Friday, 30 April 2010
Hot For You
Last week I had one of the best days of my life. What a thrill it was to hold that powerful tool in my hand and be instructed by one of the nation's finest in her trade. She showed me the basics of this traditionsl skill that dates back as far as the ancient Egyptians, and it was not long before we moved on to the more complicated stuff, incorporating all sorts of little added extras. What an amazing experience and one that I would never have even considered doing let alone known about, this time last year. So, what exactly was I up to? Well, not what you might have been thinking, for a start. No, this was much better than that, although you can work up quite a sweat with this skill too and I did have to strip off some of my clothes in order to get it just right!
OK, enough silliness. I was at a lampworking class - a one-to-one day-long session with lovely Karen Baildon of Cheeky Cherub Designs over in Alderley Edge which is just 10 miles south of Manchester. She told me how she had started out in lampworking by attending a class in Adelaide and she needed to overcome her fear of the powerful torch before anything else. I didn't have a fear of the flame. Perhaps I am a closet pyromaniac or maybe it's just that I'm used to extreme temperatures as I have a ceramics kiln in my house.
Kaz has a funky little studio in her garden where there is space enough for two people to work. She showed me how to make a plain glass bead, before we moved on to making long thin strands of glass and twisted strands of bi-colours to use as decoration. I added dots to basic beads and poked holes in molten glass, refilling it with contrasting colours. We swirled, prodded and tweaked the glass all day.We also experimented using silver leaf, the effects of which are out of this world. Check out the large turquoise bead that I made - the crackly grey patterning is created using silver leaf.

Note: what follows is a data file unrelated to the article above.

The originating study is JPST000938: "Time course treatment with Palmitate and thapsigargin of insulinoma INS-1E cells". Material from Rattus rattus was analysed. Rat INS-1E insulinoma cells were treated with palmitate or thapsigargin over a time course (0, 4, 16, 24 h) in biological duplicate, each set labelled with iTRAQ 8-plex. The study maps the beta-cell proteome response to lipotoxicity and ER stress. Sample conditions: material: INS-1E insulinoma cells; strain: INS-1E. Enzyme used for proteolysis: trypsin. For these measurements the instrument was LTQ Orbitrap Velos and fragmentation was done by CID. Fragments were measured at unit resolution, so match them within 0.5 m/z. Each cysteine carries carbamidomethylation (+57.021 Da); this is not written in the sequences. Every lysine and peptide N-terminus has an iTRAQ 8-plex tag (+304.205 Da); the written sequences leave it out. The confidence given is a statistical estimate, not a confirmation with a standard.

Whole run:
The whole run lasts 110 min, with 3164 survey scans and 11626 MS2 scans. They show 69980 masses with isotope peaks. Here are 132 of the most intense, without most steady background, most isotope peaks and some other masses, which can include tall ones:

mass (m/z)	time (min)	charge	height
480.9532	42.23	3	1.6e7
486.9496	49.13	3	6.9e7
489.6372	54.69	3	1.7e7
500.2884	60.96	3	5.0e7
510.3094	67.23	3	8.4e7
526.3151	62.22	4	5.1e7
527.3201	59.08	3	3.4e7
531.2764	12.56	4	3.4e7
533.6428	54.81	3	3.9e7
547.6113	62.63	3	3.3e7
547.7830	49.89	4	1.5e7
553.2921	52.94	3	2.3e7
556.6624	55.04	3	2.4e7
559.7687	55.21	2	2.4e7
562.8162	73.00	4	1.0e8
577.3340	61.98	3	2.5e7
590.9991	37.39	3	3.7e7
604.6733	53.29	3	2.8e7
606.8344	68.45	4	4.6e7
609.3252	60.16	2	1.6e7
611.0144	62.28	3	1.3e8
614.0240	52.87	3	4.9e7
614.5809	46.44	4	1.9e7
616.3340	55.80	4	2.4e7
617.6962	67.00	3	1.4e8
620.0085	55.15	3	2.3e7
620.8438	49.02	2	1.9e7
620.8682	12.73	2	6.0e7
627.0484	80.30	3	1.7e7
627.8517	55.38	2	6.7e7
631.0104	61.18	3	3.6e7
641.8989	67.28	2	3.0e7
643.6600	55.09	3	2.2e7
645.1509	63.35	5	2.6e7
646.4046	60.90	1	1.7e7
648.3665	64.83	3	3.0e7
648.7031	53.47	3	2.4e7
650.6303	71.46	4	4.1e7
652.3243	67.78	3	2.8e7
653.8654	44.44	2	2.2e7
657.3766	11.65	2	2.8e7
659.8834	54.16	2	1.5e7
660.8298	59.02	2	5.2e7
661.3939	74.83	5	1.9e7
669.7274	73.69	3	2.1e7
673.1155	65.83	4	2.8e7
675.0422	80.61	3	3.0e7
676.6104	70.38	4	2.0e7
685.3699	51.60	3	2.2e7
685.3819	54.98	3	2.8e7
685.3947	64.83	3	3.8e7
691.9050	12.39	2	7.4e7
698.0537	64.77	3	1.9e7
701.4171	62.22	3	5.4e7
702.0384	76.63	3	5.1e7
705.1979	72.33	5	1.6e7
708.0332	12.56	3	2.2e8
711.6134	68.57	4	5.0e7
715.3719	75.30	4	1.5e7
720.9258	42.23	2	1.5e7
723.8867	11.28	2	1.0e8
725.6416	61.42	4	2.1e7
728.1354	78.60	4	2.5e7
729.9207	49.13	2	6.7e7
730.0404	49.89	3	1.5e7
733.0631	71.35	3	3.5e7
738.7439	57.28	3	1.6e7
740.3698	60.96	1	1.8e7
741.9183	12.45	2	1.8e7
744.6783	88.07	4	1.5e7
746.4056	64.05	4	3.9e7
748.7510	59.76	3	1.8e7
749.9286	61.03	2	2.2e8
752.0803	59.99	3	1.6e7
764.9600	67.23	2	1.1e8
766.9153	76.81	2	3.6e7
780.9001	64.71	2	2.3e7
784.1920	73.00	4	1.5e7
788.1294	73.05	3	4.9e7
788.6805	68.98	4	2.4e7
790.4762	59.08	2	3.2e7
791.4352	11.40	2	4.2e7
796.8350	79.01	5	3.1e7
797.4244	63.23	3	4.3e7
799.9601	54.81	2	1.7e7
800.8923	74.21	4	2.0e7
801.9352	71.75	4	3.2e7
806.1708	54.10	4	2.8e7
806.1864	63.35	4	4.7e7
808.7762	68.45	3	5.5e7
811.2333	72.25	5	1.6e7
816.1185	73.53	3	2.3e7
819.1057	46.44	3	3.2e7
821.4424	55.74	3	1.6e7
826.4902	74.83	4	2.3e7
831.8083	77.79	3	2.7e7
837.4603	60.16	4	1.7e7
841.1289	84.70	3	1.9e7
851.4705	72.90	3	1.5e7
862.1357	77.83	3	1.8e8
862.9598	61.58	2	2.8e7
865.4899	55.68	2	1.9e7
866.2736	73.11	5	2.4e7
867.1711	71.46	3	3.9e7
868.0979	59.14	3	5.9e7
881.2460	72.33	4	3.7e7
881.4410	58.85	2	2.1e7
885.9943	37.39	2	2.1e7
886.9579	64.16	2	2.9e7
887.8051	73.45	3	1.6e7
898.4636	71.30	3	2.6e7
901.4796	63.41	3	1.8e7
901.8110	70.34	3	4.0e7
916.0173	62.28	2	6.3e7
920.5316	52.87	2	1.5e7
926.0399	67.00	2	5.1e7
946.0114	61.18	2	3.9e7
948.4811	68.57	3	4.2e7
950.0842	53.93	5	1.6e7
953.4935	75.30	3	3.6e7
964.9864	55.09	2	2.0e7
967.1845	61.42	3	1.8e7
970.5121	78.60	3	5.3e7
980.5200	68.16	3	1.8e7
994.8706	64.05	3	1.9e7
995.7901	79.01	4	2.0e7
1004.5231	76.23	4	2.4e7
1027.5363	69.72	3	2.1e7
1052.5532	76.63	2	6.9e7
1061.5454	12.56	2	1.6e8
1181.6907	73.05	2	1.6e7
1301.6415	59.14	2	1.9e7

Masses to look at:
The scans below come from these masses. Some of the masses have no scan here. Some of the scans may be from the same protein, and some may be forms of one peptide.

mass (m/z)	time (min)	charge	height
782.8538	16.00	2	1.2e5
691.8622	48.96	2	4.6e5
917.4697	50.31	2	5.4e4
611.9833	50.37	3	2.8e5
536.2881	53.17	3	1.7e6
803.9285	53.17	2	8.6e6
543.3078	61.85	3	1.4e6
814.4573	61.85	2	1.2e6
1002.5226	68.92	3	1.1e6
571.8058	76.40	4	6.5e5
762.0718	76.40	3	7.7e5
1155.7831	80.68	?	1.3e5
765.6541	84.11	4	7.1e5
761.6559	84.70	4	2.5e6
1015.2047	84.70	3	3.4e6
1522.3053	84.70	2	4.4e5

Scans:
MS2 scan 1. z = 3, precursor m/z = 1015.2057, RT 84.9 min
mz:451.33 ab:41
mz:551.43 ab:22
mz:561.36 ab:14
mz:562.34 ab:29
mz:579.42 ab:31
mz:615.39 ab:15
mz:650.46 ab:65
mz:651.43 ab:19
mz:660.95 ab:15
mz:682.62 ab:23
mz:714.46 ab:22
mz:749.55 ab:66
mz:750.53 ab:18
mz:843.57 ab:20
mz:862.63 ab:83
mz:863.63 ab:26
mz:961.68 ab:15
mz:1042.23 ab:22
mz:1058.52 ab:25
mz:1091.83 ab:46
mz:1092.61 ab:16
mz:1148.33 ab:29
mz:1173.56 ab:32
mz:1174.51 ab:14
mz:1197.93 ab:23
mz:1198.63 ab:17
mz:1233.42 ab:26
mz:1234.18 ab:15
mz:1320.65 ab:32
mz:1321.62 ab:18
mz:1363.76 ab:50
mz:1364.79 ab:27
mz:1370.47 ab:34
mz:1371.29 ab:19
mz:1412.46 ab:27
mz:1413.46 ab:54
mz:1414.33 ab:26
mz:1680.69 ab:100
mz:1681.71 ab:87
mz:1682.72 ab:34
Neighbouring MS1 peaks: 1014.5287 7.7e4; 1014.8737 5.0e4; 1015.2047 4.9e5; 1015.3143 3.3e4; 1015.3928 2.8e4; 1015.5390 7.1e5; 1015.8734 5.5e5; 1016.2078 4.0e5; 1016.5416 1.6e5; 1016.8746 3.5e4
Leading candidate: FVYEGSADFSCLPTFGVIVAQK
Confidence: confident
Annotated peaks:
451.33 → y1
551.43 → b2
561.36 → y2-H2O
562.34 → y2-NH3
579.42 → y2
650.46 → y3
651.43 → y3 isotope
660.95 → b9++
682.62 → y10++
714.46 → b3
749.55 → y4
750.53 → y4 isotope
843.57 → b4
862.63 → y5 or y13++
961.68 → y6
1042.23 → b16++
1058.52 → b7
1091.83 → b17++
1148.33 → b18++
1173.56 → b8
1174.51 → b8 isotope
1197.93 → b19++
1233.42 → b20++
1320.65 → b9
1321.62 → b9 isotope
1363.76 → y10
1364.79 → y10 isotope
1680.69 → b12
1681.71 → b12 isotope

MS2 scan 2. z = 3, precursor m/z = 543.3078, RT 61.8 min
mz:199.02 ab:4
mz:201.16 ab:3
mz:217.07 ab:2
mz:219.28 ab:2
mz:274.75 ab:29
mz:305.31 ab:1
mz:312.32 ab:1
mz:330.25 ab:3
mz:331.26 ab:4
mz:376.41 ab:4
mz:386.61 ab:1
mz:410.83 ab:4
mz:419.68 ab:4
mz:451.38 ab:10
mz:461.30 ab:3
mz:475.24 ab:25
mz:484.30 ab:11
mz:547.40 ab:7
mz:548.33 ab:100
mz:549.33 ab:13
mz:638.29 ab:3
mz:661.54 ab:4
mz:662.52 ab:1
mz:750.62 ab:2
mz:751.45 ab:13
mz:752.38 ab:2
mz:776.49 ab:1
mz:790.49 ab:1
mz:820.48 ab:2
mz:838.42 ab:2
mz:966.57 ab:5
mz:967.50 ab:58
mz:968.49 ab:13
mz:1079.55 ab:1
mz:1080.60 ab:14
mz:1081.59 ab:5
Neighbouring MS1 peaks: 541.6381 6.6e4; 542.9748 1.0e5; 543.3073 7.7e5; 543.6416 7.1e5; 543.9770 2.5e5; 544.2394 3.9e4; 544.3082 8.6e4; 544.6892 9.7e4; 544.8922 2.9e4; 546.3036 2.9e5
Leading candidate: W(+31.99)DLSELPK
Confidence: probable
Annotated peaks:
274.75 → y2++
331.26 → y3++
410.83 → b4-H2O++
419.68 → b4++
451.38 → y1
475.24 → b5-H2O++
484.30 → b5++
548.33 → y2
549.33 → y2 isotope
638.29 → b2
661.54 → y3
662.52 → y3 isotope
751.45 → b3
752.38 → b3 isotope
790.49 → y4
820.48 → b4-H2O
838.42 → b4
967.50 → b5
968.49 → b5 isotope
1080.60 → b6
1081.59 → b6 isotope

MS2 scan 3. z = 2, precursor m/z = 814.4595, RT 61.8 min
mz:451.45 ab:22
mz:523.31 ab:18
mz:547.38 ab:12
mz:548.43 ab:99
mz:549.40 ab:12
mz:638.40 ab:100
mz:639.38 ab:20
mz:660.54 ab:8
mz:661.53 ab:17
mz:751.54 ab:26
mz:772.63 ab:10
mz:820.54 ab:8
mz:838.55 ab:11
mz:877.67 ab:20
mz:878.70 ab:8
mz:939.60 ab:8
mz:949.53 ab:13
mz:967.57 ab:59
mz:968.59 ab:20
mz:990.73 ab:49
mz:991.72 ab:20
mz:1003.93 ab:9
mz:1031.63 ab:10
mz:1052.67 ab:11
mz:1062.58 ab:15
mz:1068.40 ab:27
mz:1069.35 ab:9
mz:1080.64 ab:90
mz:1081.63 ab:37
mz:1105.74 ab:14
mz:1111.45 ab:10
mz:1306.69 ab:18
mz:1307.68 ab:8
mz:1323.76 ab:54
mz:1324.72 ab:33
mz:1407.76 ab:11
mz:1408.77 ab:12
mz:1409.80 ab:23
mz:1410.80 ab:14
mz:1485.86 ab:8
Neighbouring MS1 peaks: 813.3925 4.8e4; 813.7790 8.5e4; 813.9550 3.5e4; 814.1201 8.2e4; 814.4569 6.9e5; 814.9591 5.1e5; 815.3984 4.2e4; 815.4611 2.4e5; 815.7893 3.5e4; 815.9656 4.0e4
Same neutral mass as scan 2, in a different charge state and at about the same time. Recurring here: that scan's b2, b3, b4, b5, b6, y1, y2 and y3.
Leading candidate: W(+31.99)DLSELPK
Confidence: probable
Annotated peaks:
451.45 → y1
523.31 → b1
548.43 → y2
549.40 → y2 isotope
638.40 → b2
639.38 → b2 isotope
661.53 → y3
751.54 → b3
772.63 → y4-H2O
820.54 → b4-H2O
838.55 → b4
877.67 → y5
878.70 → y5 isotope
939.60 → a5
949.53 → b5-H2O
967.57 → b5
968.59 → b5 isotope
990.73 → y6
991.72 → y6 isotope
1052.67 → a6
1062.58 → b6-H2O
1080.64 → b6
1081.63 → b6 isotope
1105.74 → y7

The most important part of lampwork is to keep everything moving at the same time. The bead mandrel is held in the left hand and needs to keep twisting the molten glass and must never be too far from the flame as it will just crack and die if allowed to cool. Simultaneously the glass rod which is melting in the flame must be in exactly the right spot and also needs turning constantly, so the brain is coping with a metaphorical 'patting of the head with one hand and rubbing the belly with the other' kind of multi-tasking. Lampworking is not easy, but once I'd got into it, the hardest part for me was choosing which colours to use. Believe me when I tell you that Kaz has every colour under the sun, and then some. I told her that next time I come to her studio to play with molten glass, she must hide all the colours except my favourites - olive, ivory, orange, turquoise and black. Life will be much easier with that choice. But just look what I made - yes, mine are the ones on the lower string that aren't quite circular but don't they look handmade? Of course, Kaz's lovely beads are the round ones!
So now I have a new hobby that needs a special torch and clamp, propane, lots of rinky dinky tools and of course, oodles of glass in lots of different shades of the aforementioned colours, as well as pots of frit, silver leaf, mandrels and......
Check out Kaz's website for her gorgeous groovy beads and details about her workshops.